WATERLOO | A former Mason City resident is eligible for parole after serving time for killing a retired librarian in Waterloo.
In the wake of a U.S. Supreme Court decision that found life sentences without parole for juveniles are cruel and unusual punishment, District Court Judge Brad Harris sentenced Ruthann Veal -- who was a 14-year-old runaway when she killed Catherine Haynes, 66, and stole her credit cards in 1993 -- to life with the possibility of parole Monday.
Now it’s Haynes’s family who is facing a life sentence of fighting that parole.
“Now we have to go through this for who knows how long,” said Haynes' daughter, Laura Haynes Shimek.
Shimek said he doesn’t hate Veal, but she also doesn’t forgive her for what she did. Shimek will challenge her parole requests.
“The only thing you need to know about me, and the only thing you are going to hear about, is the fact I will do everything in my power to make sure you spend the rest of your life in prison for the murder of my mother,” Shimek said.
Veal, who has served almost 20 years in prison, is now housed at the Iowa Correctional Institution for Women at Mitchellville.
She returned to the Black Hawk County Courthouse on Monday in a green jail uniform, smiled and waved to friends and family with cuffed wrists.
She broke into tears when she faced Shimek and Haynes’s son-in-law and grandchildren to speak.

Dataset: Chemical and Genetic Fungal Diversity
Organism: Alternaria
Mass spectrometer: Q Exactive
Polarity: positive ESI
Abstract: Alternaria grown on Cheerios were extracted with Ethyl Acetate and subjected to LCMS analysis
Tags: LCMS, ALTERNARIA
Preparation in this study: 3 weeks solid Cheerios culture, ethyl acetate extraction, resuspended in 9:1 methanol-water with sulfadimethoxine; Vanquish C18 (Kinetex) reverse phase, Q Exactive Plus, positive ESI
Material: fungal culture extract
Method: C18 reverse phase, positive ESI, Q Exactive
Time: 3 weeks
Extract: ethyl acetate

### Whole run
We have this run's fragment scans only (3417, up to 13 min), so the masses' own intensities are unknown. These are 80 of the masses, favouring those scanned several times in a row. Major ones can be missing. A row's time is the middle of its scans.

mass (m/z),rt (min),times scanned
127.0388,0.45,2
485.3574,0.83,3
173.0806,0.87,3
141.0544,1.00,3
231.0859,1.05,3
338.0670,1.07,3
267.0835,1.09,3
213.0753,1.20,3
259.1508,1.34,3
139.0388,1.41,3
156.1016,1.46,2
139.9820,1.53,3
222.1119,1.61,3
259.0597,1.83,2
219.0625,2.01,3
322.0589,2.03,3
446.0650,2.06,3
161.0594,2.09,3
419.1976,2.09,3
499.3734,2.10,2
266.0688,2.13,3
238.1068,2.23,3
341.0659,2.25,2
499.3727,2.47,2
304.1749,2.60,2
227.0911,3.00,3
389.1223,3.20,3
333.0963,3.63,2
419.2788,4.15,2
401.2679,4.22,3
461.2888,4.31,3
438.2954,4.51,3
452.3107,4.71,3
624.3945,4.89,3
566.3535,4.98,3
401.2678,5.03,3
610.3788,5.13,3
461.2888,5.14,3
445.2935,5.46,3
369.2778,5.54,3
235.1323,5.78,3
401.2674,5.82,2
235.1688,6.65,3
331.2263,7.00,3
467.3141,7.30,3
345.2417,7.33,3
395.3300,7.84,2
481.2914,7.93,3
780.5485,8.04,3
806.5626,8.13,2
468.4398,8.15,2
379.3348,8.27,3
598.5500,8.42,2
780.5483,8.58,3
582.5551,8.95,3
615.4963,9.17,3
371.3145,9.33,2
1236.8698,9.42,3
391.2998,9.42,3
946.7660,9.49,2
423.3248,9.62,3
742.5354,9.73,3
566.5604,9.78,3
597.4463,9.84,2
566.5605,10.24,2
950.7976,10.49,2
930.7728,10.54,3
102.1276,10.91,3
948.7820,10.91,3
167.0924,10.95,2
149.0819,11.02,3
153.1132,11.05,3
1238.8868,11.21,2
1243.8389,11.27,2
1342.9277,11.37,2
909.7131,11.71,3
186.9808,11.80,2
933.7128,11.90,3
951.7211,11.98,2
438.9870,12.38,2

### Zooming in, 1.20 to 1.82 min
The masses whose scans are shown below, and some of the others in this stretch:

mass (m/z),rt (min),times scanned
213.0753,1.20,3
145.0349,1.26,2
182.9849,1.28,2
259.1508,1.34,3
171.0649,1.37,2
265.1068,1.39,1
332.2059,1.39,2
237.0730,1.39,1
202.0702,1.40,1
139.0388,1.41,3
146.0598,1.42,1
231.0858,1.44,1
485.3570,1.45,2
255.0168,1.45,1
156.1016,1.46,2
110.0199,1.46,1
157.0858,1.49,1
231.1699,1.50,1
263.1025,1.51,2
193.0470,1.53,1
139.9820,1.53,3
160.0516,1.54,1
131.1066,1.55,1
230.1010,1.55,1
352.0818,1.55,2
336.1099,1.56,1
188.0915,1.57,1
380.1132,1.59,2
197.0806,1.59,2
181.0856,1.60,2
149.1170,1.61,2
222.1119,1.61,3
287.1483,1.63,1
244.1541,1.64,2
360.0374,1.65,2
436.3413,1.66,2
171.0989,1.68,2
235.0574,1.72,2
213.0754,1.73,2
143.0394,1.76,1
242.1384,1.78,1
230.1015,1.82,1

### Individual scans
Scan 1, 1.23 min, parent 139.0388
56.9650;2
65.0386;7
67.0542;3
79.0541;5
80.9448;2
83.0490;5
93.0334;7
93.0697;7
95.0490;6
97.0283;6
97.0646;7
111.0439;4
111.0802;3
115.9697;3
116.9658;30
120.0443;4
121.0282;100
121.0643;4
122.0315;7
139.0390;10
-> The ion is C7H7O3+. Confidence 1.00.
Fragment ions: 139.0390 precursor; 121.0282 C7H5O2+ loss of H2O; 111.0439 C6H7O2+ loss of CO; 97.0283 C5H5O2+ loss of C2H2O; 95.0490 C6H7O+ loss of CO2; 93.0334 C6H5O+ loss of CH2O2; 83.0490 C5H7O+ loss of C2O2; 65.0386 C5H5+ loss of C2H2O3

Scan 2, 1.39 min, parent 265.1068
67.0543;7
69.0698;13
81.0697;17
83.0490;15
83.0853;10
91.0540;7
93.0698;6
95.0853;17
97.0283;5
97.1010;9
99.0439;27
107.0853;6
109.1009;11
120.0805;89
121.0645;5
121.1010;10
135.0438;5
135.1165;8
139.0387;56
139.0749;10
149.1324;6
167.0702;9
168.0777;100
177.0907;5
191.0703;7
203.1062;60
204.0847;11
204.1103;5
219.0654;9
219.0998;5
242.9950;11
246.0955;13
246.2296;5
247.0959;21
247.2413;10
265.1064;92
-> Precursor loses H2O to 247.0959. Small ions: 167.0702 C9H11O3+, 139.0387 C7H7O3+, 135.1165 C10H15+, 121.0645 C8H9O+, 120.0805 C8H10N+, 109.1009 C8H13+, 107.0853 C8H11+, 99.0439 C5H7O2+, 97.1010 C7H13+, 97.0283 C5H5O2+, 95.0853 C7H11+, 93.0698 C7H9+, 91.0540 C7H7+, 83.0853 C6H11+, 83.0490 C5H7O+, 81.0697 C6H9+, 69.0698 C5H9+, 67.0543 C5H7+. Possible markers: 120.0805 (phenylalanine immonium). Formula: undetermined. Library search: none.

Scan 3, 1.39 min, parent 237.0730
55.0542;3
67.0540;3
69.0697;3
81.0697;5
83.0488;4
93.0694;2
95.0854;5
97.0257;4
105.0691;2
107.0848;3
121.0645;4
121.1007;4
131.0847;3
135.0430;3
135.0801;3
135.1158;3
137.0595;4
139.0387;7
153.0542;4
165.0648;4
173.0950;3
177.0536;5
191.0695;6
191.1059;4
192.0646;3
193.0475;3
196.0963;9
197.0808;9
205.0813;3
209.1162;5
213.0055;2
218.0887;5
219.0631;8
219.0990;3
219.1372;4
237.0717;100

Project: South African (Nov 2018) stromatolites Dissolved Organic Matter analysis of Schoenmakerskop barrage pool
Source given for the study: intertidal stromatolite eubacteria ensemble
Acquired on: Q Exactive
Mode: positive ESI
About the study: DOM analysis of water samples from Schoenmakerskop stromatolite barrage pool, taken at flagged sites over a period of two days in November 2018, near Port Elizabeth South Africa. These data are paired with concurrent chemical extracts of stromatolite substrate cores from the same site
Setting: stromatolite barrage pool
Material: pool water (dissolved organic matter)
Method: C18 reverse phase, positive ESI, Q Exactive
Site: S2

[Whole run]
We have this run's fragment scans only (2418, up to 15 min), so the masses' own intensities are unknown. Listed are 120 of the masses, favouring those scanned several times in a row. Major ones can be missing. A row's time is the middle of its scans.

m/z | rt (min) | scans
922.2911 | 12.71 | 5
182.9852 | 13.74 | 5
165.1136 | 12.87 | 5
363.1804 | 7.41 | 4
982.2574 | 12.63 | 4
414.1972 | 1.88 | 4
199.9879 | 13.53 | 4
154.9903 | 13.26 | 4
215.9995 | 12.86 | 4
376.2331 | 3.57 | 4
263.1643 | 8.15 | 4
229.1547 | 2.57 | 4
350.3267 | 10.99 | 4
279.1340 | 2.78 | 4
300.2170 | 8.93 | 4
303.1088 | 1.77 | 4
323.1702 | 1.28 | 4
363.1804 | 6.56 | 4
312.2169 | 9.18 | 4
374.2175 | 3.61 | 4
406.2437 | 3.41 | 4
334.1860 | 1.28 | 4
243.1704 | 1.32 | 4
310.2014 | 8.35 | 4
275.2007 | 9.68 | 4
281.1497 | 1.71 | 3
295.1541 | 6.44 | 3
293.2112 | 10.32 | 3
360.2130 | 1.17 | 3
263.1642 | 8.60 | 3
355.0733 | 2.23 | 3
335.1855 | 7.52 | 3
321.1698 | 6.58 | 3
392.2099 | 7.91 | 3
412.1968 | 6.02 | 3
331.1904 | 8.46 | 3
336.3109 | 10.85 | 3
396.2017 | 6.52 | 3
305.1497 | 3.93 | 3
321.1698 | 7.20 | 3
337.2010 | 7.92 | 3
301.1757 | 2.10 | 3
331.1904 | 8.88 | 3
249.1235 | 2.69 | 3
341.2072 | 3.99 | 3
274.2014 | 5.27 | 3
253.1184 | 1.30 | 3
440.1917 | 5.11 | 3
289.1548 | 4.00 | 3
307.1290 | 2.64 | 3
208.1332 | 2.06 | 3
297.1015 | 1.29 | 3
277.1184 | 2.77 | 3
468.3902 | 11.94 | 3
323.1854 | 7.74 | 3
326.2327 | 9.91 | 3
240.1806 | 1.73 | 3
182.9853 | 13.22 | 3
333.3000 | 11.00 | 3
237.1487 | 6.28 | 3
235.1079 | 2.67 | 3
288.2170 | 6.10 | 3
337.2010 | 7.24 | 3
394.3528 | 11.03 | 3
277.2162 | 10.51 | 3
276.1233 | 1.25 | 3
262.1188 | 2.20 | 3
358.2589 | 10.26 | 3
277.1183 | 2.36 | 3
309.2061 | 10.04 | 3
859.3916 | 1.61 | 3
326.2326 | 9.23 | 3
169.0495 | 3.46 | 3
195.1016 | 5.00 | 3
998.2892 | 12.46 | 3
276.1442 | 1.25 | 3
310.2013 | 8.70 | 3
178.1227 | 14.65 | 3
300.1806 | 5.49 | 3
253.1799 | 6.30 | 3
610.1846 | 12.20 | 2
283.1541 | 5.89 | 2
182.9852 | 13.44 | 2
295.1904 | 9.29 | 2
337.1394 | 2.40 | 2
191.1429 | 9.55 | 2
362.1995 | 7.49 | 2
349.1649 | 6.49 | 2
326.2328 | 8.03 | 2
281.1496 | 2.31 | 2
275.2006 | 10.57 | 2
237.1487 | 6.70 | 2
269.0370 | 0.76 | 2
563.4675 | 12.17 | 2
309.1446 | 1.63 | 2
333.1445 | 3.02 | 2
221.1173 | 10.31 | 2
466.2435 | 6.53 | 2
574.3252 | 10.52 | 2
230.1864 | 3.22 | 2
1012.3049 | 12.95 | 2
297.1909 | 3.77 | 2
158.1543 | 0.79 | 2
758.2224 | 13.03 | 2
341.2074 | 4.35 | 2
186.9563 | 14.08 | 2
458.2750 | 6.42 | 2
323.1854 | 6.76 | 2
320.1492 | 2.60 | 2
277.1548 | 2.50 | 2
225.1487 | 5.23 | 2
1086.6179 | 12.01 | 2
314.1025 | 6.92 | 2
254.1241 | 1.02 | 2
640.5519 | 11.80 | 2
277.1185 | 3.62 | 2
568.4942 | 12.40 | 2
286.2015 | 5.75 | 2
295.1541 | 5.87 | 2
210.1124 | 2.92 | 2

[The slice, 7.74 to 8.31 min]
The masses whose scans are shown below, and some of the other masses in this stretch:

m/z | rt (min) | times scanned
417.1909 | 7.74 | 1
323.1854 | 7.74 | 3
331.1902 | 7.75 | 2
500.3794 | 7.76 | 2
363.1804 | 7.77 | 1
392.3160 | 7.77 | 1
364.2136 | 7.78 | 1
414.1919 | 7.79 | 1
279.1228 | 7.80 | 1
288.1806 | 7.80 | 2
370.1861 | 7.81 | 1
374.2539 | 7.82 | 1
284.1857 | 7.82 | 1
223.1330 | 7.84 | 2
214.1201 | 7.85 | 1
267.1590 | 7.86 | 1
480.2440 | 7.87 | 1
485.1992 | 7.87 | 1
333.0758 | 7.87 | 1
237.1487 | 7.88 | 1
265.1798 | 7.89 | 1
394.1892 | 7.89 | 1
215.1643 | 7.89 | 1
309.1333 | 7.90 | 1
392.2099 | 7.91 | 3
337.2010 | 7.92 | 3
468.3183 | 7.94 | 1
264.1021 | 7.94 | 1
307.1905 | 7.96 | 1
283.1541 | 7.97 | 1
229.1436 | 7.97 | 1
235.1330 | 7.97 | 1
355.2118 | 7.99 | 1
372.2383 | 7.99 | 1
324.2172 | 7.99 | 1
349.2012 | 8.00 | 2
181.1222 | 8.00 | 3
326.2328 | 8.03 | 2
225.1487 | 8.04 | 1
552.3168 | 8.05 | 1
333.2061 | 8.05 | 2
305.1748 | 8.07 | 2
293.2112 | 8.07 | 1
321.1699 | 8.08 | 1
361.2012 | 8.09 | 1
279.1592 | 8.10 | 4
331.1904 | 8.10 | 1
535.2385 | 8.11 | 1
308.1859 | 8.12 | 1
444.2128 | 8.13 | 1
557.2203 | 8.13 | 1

“I would like to say to the victim’s family I am sorry for any pain I have caused upon your family. I’d like to say to my family I am sorry. … I am sorry,” Veal said.
Black Hawk County Attorney Thomas Ferguson said that while the law states Veal should be eligible for parole, that doesn’t mean he supports parole for her.
The Iowa Board of Parole reviews eligible cases annually, although that doesn’t guarantee Veal will receive a parole hearing, Ferguson said.
Authorities said Veal hid in Haynes’s home after running away. She then attacked Haynes, stabbing her 23 times.
“She was kind to you and tried to be helpful, and you repaid her kindness by beating her and stabbing her to death with what happened to be her favorite kitchen knife,” Shimek told Veal during Monday’s hearing.
Although her voice was unwavering, Shimek admitted she was scared by seeing Veal in person and wanted to flee.
Shimek said what followed the slaying was two decades of pain as she and her family tried to come to terms with the crime. Each year on the anniversary of the slaying, she wrote a single verse in a continuing poem.
“After 10 years, 10 verses, I stopped. The poem was done, and it felt like it was time to lay it rest. But of course that hasn’t happened,” she said.
Shimek said she contacted Veal a number of years ago through a corrections program that connects prisoners with their victims. The two wrote letters, and the daughter said Veal made "baby steps” toward a face-to-face meeting.
"She didn’t express remorse. She didn’t express guilt,” Shimek said. The communication abruptly stopped around 2006 when Veal apparently saw she had a chance at an appeal, said Shimek.
“Part of the victim-offender process is that the offender has admit what they have done, and she was on the cusp of that, and then she got lawyers and a new tactic, and everything ceased,” she said.
Without parole, the family had a sense of finality. Now they will have parole hearings that will continually dig up the painful past.
“I don’t believe she should be out on the streets. If she’s been a model prisoner since she’s been at Mitchellville, that’s great, that’s fine. She can stay there and be a mentor to everybody else that comes up behind her,” Shimek said.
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